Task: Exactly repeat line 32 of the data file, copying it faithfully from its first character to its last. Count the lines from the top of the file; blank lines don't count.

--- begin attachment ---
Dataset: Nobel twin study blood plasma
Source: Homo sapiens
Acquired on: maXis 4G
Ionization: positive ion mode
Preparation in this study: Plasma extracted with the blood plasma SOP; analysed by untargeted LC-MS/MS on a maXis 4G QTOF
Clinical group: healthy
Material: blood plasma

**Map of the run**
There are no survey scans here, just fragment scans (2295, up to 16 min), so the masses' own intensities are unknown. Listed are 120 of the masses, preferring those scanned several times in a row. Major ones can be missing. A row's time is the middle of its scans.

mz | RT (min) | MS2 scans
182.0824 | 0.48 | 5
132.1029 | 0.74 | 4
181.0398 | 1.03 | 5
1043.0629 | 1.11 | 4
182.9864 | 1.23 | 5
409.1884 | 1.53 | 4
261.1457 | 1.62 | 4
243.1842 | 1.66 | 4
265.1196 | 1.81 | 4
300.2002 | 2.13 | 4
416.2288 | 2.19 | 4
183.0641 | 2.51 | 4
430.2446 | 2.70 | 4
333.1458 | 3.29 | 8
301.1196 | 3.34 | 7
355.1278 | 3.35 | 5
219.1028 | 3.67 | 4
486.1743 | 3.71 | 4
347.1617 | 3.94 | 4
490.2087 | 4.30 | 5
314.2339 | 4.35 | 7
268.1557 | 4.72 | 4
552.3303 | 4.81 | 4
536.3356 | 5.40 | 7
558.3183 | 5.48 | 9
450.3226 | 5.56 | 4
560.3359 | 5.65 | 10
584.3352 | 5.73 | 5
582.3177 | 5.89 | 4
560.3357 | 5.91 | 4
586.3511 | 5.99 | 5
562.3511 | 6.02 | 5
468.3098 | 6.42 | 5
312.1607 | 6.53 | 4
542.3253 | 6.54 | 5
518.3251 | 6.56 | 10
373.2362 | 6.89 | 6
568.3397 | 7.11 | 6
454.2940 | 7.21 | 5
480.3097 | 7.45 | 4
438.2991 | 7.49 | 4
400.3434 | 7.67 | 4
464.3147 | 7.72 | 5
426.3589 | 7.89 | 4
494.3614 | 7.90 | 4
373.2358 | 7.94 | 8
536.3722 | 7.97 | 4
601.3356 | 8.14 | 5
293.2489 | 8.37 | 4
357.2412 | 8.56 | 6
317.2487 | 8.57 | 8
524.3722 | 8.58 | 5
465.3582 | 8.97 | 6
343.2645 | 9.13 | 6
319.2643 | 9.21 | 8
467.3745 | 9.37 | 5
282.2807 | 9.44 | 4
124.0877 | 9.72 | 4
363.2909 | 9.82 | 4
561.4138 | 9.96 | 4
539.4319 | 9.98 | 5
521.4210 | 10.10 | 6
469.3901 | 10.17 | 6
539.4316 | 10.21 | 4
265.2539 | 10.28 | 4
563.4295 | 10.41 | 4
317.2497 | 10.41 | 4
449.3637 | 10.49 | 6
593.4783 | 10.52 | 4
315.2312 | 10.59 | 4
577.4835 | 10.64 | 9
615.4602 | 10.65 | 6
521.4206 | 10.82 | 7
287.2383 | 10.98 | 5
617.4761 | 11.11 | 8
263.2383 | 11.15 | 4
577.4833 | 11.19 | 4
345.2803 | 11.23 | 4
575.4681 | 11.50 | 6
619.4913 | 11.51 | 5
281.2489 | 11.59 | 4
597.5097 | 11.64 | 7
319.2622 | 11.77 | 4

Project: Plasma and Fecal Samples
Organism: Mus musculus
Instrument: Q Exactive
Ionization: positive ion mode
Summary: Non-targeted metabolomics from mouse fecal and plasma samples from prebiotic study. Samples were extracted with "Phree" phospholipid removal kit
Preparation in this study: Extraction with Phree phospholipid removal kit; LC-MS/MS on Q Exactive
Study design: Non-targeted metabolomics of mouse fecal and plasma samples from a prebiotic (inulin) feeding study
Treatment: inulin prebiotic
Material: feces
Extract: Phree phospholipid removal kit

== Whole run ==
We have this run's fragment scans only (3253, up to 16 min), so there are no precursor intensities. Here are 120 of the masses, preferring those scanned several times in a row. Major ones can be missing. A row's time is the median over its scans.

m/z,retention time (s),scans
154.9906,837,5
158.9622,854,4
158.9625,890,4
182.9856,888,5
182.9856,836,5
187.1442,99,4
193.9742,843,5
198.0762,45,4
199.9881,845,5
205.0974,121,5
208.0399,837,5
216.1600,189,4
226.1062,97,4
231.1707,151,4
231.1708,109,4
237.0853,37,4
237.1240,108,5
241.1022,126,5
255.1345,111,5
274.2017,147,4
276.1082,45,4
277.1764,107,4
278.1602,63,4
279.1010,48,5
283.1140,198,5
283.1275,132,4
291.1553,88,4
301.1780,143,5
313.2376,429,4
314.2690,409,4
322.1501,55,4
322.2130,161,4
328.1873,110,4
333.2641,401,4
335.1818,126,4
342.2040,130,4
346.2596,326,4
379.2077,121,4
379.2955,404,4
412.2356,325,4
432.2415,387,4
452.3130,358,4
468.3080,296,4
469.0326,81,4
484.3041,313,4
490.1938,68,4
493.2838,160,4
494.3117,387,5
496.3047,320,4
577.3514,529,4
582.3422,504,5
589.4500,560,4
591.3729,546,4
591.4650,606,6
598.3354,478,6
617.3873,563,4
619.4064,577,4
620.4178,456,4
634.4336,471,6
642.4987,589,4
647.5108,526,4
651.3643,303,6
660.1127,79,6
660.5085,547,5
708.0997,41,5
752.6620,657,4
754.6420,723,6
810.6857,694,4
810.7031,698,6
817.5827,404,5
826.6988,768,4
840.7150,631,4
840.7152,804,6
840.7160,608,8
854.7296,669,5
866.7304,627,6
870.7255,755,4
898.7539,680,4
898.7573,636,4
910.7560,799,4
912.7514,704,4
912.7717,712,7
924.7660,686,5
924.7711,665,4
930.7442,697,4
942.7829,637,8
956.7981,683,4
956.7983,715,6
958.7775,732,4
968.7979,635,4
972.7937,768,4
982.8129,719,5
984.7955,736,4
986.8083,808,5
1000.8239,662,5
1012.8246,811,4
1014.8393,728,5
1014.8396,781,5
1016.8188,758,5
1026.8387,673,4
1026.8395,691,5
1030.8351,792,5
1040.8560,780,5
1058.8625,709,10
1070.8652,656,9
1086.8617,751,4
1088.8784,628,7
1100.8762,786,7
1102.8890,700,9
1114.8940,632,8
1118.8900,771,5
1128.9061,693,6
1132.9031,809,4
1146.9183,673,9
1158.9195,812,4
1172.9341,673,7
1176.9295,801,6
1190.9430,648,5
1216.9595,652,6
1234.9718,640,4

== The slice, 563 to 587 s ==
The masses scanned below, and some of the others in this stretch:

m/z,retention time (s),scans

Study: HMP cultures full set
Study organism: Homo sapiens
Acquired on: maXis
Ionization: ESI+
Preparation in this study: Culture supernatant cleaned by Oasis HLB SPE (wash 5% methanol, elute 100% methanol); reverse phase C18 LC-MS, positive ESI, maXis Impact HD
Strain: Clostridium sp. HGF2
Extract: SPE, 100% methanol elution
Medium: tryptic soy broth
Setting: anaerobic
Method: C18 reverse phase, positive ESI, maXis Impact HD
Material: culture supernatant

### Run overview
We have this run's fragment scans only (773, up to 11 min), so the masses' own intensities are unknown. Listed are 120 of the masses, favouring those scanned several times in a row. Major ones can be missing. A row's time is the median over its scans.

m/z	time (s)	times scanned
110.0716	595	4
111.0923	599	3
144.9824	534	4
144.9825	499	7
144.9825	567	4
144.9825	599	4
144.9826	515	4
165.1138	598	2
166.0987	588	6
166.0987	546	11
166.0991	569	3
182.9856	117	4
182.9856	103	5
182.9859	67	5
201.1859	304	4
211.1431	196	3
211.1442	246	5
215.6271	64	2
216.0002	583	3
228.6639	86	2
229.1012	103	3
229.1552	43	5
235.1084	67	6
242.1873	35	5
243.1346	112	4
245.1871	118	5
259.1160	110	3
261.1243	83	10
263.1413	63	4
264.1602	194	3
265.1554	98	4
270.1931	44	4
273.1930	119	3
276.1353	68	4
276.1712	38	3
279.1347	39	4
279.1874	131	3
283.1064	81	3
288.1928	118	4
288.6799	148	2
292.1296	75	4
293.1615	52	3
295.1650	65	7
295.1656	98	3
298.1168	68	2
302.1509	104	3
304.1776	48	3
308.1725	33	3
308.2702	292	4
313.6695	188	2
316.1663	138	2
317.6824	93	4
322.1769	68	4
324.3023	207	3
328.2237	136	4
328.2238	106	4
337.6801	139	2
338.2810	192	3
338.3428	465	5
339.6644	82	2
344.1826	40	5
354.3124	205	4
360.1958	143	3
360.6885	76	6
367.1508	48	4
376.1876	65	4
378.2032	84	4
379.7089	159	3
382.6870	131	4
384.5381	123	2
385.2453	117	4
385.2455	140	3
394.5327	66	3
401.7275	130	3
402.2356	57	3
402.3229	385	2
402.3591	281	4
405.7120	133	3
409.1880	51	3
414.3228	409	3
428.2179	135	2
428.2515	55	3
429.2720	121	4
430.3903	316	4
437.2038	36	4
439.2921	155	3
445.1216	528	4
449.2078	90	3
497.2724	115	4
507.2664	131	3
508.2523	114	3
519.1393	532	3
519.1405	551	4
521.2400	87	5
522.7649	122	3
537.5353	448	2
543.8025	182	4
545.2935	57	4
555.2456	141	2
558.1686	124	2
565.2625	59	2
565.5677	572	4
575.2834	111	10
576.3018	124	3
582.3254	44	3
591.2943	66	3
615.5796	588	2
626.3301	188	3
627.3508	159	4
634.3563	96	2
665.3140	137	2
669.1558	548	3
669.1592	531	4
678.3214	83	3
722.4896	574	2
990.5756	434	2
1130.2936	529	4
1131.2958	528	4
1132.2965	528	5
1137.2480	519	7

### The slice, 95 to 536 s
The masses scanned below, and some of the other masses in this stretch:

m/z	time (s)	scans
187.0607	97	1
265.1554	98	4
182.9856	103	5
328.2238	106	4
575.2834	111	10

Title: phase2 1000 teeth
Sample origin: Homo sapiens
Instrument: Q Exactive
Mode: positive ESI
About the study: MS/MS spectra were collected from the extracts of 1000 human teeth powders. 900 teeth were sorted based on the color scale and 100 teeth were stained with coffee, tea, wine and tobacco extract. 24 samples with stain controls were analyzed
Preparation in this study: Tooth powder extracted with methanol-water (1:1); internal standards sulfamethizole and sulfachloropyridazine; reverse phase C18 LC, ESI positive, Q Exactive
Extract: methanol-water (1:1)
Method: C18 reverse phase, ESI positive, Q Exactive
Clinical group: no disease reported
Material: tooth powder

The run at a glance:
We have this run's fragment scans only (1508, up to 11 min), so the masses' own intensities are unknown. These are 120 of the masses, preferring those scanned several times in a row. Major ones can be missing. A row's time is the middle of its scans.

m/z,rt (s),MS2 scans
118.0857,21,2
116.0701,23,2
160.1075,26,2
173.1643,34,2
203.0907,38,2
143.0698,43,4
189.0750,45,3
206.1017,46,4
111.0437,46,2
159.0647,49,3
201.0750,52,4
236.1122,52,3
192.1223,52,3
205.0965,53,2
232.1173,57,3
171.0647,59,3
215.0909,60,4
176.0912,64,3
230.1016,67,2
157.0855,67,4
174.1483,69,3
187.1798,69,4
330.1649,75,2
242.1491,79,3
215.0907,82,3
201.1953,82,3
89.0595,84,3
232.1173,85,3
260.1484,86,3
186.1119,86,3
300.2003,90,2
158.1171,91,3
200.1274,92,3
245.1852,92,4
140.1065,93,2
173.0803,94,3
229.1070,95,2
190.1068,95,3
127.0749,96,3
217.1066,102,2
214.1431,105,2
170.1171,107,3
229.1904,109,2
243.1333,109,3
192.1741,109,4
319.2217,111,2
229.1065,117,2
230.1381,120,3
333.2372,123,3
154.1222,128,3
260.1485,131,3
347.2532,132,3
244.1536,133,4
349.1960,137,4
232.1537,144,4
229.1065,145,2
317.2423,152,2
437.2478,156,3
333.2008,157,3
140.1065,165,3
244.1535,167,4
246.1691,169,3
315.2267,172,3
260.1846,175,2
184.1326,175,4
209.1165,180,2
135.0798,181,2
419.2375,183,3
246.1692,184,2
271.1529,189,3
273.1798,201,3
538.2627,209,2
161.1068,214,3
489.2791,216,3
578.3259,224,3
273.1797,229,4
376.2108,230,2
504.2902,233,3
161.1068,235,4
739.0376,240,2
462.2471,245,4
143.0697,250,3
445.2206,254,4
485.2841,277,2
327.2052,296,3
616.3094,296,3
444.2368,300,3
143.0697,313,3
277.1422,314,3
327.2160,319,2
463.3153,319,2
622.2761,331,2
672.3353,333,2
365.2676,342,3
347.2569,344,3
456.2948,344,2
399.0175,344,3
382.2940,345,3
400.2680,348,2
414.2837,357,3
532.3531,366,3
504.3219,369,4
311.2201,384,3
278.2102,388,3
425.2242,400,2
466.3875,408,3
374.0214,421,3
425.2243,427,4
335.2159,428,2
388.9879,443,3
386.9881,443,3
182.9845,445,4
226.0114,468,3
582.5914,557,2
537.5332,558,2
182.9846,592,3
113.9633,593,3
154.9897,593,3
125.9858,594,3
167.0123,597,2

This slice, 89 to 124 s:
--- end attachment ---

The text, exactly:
268.1557 | 4.72 | 4